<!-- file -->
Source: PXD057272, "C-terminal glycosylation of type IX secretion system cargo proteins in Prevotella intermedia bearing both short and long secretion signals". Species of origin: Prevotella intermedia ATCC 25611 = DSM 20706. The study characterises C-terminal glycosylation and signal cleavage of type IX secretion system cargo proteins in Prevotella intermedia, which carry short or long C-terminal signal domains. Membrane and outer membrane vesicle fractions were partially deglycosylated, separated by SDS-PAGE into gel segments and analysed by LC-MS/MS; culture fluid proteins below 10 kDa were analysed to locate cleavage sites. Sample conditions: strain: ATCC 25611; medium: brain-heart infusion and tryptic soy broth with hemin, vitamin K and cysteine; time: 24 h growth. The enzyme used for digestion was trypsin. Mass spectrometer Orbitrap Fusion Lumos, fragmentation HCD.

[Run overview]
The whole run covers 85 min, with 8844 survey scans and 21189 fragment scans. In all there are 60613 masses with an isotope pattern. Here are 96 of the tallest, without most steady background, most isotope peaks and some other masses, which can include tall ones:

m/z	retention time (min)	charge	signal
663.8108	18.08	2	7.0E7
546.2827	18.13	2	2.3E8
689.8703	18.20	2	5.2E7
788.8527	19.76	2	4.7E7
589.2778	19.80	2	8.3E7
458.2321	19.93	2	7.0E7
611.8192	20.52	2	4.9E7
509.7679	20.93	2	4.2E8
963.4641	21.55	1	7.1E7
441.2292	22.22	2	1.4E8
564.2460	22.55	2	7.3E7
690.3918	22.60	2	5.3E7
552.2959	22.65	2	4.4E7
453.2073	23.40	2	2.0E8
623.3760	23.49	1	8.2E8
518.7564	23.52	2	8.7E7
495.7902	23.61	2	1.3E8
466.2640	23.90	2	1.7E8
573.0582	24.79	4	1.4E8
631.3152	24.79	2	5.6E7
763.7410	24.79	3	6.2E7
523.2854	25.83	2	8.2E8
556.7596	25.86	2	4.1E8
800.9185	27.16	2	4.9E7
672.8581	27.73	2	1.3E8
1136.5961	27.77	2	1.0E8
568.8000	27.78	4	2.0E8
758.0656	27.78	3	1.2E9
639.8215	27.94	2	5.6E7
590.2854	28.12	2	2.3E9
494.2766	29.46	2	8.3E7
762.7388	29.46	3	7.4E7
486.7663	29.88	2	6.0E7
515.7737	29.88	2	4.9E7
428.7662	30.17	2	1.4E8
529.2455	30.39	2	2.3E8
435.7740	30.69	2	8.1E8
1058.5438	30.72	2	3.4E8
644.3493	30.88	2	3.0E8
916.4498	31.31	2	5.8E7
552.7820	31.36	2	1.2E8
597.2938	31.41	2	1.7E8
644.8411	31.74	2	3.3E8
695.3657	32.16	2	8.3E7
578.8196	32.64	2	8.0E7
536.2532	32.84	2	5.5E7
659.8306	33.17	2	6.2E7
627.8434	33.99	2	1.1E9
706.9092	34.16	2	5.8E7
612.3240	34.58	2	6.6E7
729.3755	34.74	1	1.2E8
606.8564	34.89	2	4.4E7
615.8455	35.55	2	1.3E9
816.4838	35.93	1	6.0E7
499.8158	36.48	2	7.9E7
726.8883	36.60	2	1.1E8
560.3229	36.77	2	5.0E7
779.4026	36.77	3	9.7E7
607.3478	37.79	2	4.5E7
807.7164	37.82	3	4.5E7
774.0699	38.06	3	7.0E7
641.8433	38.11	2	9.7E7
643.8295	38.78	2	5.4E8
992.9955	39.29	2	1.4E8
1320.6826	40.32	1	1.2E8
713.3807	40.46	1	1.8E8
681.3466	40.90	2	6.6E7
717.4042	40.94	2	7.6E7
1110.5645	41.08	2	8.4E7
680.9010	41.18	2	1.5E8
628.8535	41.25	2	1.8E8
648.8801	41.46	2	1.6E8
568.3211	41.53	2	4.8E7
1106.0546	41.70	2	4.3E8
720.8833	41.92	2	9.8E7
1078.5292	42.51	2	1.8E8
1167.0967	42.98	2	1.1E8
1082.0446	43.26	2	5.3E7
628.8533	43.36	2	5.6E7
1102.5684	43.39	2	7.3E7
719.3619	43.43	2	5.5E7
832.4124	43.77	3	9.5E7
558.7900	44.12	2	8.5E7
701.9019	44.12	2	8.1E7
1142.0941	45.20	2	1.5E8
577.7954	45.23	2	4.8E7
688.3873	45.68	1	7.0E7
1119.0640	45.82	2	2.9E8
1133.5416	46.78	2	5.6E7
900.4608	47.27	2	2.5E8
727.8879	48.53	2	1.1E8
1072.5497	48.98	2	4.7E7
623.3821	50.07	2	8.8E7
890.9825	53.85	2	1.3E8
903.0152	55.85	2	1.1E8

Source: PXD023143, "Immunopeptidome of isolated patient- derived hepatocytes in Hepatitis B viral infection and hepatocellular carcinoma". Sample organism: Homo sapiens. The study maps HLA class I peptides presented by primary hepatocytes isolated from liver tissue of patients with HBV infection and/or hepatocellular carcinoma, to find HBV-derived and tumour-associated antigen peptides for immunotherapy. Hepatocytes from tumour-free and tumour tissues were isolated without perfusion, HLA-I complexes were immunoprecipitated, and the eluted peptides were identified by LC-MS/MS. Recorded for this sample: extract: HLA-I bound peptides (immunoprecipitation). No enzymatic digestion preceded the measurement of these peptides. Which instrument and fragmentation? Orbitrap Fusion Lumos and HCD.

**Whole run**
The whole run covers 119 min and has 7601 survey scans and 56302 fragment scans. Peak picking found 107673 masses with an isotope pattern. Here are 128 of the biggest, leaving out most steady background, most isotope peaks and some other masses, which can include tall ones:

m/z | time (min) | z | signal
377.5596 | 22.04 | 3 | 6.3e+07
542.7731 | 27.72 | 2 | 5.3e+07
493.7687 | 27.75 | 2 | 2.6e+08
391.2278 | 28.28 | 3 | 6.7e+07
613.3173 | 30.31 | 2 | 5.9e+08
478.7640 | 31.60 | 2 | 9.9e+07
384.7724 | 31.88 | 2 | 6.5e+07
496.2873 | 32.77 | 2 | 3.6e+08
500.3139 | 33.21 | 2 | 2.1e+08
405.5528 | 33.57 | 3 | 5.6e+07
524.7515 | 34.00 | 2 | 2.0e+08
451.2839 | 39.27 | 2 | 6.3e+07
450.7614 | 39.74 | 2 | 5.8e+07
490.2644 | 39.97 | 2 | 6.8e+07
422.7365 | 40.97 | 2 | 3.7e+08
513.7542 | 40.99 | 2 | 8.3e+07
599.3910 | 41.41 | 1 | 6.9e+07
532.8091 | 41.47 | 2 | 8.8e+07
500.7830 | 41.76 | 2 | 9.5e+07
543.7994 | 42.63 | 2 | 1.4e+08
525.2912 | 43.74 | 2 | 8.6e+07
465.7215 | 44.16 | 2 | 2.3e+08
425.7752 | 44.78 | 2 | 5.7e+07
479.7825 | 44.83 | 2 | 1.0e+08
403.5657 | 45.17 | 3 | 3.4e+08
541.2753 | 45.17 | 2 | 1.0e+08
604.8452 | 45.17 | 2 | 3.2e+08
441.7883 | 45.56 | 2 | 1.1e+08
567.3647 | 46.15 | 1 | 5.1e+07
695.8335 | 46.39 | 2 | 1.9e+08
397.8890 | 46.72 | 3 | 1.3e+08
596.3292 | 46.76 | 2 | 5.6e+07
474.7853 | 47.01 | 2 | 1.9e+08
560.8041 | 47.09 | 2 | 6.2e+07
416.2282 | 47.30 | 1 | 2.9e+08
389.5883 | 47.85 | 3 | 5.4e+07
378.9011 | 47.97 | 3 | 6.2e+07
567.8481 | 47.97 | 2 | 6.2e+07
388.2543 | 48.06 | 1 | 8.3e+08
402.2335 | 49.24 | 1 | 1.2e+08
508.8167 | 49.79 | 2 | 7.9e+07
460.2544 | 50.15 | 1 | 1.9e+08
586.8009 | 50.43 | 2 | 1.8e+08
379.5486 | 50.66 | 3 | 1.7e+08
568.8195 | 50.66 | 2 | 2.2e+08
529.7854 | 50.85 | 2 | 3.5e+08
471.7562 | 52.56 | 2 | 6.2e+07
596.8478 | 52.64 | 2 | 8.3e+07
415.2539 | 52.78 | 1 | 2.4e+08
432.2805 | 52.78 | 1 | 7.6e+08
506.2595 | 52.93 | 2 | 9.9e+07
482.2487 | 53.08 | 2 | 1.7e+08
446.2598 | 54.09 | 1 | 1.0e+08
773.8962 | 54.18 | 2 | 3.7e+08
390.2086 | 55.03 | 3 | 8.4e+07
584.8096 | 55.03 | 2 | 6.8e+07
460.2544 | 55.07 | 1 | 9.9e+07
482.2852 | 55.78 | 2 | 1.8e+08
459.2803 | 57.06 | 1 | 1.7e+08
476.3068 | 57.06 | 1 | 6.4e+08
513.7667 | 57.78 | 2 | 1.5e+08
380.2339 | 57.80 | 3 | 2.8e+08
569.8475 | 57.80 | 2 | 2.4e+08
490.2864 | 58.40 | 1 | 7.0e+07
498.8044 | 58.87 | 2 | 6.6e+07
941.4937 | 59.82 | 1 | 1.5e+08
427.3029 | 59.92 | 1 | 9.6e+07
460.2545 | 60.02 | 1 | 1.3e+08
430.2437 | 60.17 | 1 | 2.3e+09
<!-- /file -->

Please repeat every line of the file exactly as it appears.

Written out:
Source: PXD057272, "C-terminal glycosylation of type IX secretion system cargo proteins in Prevotella intermedia bearing both short and long secretion signals". Species of origin: Prevotella intermedia ATCC 25611 = DSM 20706. The study characterises C-terminal glycosylation and signal cleavage of type IX secretion system cargo proteins in Prevotella intermedia, which carry short or long C-terminal signal domains. Membrane and outer membrane vesicle fractions were partially deglycosylated, separated by SDS-PAGE into gel segments and analysed by LC-MS/MS; culture fluid proteins below 10 kDa were analysed to locate cleavage sites. Sample conditions: strain: ATCC 25611; medium: brain-heart infusion and tryptic soy broth with hemin, vitamin K and cysteine; time: 24 h growth. The enzyme used for digestion was trypsin. Mass spectrometer Orbitrap Fusion Lumos, fragmentation HCD.

[Run overview]
The whole run covers 85 min, with 8844 survey scans and 21189 fragment scans. In all there are 60613 masses with an isotope pattern. Here are 96 of the tallest, without most steady background, most isotope peaks and some other masses, which can include tall ones:

m/z	retention time (min)	charge	signal
663.8108	18.08	2	7.0E7
546.2827	18.13	2	2.3E8
689.8703	18.20	2	5.2E7
788.8527	19.76	2	4.7E7
589.2778	19.80	2	8.3E7
458.2321	19.93	2	7.0E7
611.8192	20.52	2	4.9E7
509.7679	20.93	2	4.2E8
963.4641	21.55	1	7.1E7
441.2292	22.22	2	1.4E8
564.2460	22.55	2	7.3E7
690.3918	22.60	2	5.3E7
552.2959	22.65	2	4.4E7
453.2073	23.40	2	2.0E8
623.3760	23.49	1	8.2E8
518.7564	23.52	2	8.7E7
495.7902	23.61	2	1.3E8
466.2640	23.90	2	1.7E8
573.0582	24.79	4	1.4E8
631.3152	24.79	2	5.6E7
763.7410	24.79	3	6.2E7
523.2854	25.83	2	8.2E8
556.7596	25.86	2	4.1E8
800.9185	27.16	2	4.9E7
672.8581	27.73	2	1.3E8
1136.5961	27.77	2	1.0E8
568.8000	27.78	4	2.0E8
758.0656	27.78	3	1.2E9
639.8215	27.94	2	5.6E7
590.2854	28.12	2	2.3E9
494.2766	29.46	2	8.3E7
762.7388	29.46	3	7.4E7
486.7663	29.88	2	6.0E7
515.7737	29.88	2	4.9E7
428.7662	30.17	2	1.4E8
529.2455	30.39	2	2.3E8
435.7740	30.69	2	8.1E8
1058.5438	30.72	2	3.4E8
644.3493	30.88	2	3.0E8
916.4498	31.31	2	5.8E7
552.7820	31.36	2	1.2E8
597.2938	31.41	2	1.7E8
644.8411	31.74	2	3.3E8
695.3657	32.16	2	8.3E7
578.8196	32.64	2	8.0E7
536.2532	32.84	2	5.5E7
659.8306	33.17	2	6.2E7
627.8434	33.99	2	1.1E9
706.9092	34.16	2	5.8E7
612.3240	34.58	2	6.6E7
729.3755	34.74	1	1.2E8
606.8564	34.89	2	4.4E7
615.8455	35.55	2	1.3E9
816.4838	35.93	1	6.0E7
499.8158	36.48	2	7.9E7
726.8883	36.60	2	1.1E8
560.3229	36.77	2	5.0E7
779.4026	36.77	3	9.7E7
607.3478	37.79	2	4.5E7
807.7164	37.82	3	4.5E7
774.0699	38.06	3	7.0E7
641.8433	38.11	2	9.7E7
643.8295	38.78	2	5.4E8
992.9955	39.29	2	1.4E8
1320.6826	40.32	1	1.2E8
713.3807	40.46	1	1.8E8
681.3466	40.90	2	6.6E7
717.4042	40.94	2	7.6E7
1110.5645	41.08	2	8.4E7
680.9010	41.18	2	1.5E8
628.8535	41.25	2	1.8E8
648.8801	41.46	2	1.6E8
568.3211	41.53	2	4.8E7
1106.0546	41.70	2	4.3E8
720.8833	41.92	2	9.8E7
1078.5292	42.51	2	1.8E8
1167.0967	42.98	2	1.1E8
1082.0446	43.26	2	5.3E7
628.8533	43.36	2	5.6E7
1102.5684	43.39	2	7.3E7
719.3619	43.43	2	5.5E7
832.4124	43.77	3	9.5E7
558.7900	44.12	2	8.5E7
701.9019	44.12	2	8.1E7
1142.0941	45.20	2	1.5E8
577.7954	45.23	2	4.8E7
688.3873	45.68	1	7.0E7
1119.0640	45.82	2	2.9E8
1133.5416	46.78	2	5.6E7
900.4608	47.27	2	2.5E8
727.8879	48.53	2	1.1E8
1072.5497	48.98	2	4.7E7
623.3821	50.07	2	8.8E7
890.9825	53.85	2	1.3E8
903.0152	55.85	2	1.1E8

Source: PXD023143, "Immunopeptidome of isolated patient- derived hepatocytes in Hepatitis B viral infection and hepatocellular carcinoma". Sample organism: Homo sapiens. The study maps HLA class I peptides presented by primary hepatocytes isolated from liver tissue of patients with HBV infection and/or hepatocellular carcinoma, to find HBV-derived and tumour-associated antigen peptides for immunotherapy. Hepatocytes from tumour-free and tumour tissues were isolated without perfusion, HLA-I complexes were immunoprecipitated, and the eluted peptides were identified by LC-MS/MS. Recorded for this sample: extract: HLA-I bound peptides (immunoprecipitation). No enzymatic digestion preceded the measurement of these peptides. Which instrument and fragmentation? Orbitrap Fusion Lumos and HCD.

**Whole run**
The whole run covers 119 min and has 7601 survey scans and 56302 fragment scans. Peak picking found 107673 masses with an isotope pattern. Here are 128 of the biggest, leaving out most steady background, most isotope peaks and some other masses, which can include tall ones:

m/z | time (min) | z | signal
377.5596 | 22.04 | 3 | 6.3e+07
542.7731 | 27.72 | 2 | 5.3e+07
493.7687 | 27.75 | 2 | 2.6e+08
391.2278 | 28.28 | 3 | 6.7e+07
613.3173 | 30.31 | 2 | 5.9e+08
478.7640 | 31.60 | 2 | 9.9e+07
384.7724 | 31.88 | 2 | 6.5e+07
496.2873 | 32.77 | 2 | 3.6e+08
500.3139 | 33.21 | 2 | 2.1e+08
405.5528 | 33.57 | 3 | 5.6e+07
524.7515 | 34.00 | 2 | 2.0e+08
451.2839 | 39.27 | 2 | 6.3e+07
450.7614 | 39.74 | 2 | 5.8e+07
490.2644 | 39.97 | 2 | 6.8e+07
422.7365 | 40.97 | 2 | 3.7e+08
513.7542 | 40.99 | 2 | 8.3e+07
599.3910 | 41.41 | 1 | 6.9e+07
532.8091 | 41.47 | 2 | 8.8e+07
500.7830 | 41.76 | 2 | 9.5e+07
543.7994 | 42.63 | 2 | 1.4e+08
525.2912 | 43.74 | 2 | 8.6e+07
465.7215 | 44.16 | 2 | 2.3e+08
425.7752 | 44.78 | 2 | 5.7e+07
479.7825 | 44.83 | 2 | 1.0e+08
403.5657 | 45.17 | 3 | 3.4e+08
541.2753 | 45.17 | 2 | 1.0e+08
604.8452 | 45.17 | 2 | 3.2e+08
441.7883 | 45.56 | 2 | 1.1e+08
567.3647 | 46.15 | 1 | 5.1e+07
695.8335 | 46.39 | 2 | 1.9e+08
397.8890 | 46.72 | 3 | 1.3e+08
596.3292 | 46.76 | 2 | 5.6e+07
474.7853 | 47.01 | 2 | 1.9e+08
560.8041 | 47.09 | 2 | 6.2e+07
416.2282 | 47.30 | 1 | 2.9e+08
389.5883 | 47.85 | 3 | 5.4e+07
378.9011 | 47.97 | 3 | 6.2e+07
567.8481 | 47.97 | 2 | 6.2e+07
388.2543 | 48.06 | 1 | 8.3e+08
402.2335 | 49.24 | 1 | 1.2e+08
508.8167 | 49.79 | 2 | 7.9e+07
460.2544 | 50.15 | 1 | 1.9e+08
586.8009 | 50.43 | 2 | 1.8e+08
379.5486 | 50.66 | 3 | 1.7e+08
568.8195 | 50.66 | 2 | 2.2e+08
529.7854 | 50.85 | 2 | 3.5e+08
471.7562 | 52.56 | 2 | 6.2e+07
596.8478 | 52.64 | 2 | 8.3e+07
415.2539 | 52.78 | 1 | 2.4e+08
432.2805 | 52.78 | 1 | 7.6e+08
506.2595 | 52.93 | 2 | 9.9e+07
482.2487 | 53.08 | 2 | 1.7e+08
446.2598 | 54.09 | 1 | 1.0e+08
773.8962 | 54.18 | 2 | 3.7e+08
390.2086 | 55.03 | 3 | 8.4e+07
584.8096 | 55.03 | 2 | 6.8e+07
460.2544 | 55.07 | 1 | 9.9e+07
482.2852 | 55.78 | 2 | 1.8e+08
459.2803 | 57.06 | 1 | 1.7e+08
476.3068 | 57.06 | 1 | 6.4e+08
513.7667 | 57.78 | 2 | 1.5e+08
380.2339 | 57.80 | 3 | 2.8e+08
569.8475 | 57.80 | 2 | 2.4e+08
490.2864 | 58.40 | 1 | 7.0e+07
498.8044 | 58.87 | 2 | 6.6e+07
941.4937 | 59.82 | 1 | 1.5e+08
427.3029 | 59.92 | 1 | 9.6e+07
460.2545 | 60.02 | 1 | 1.3e+08
430.2437 | 60.17 | 1 | 2.3e+09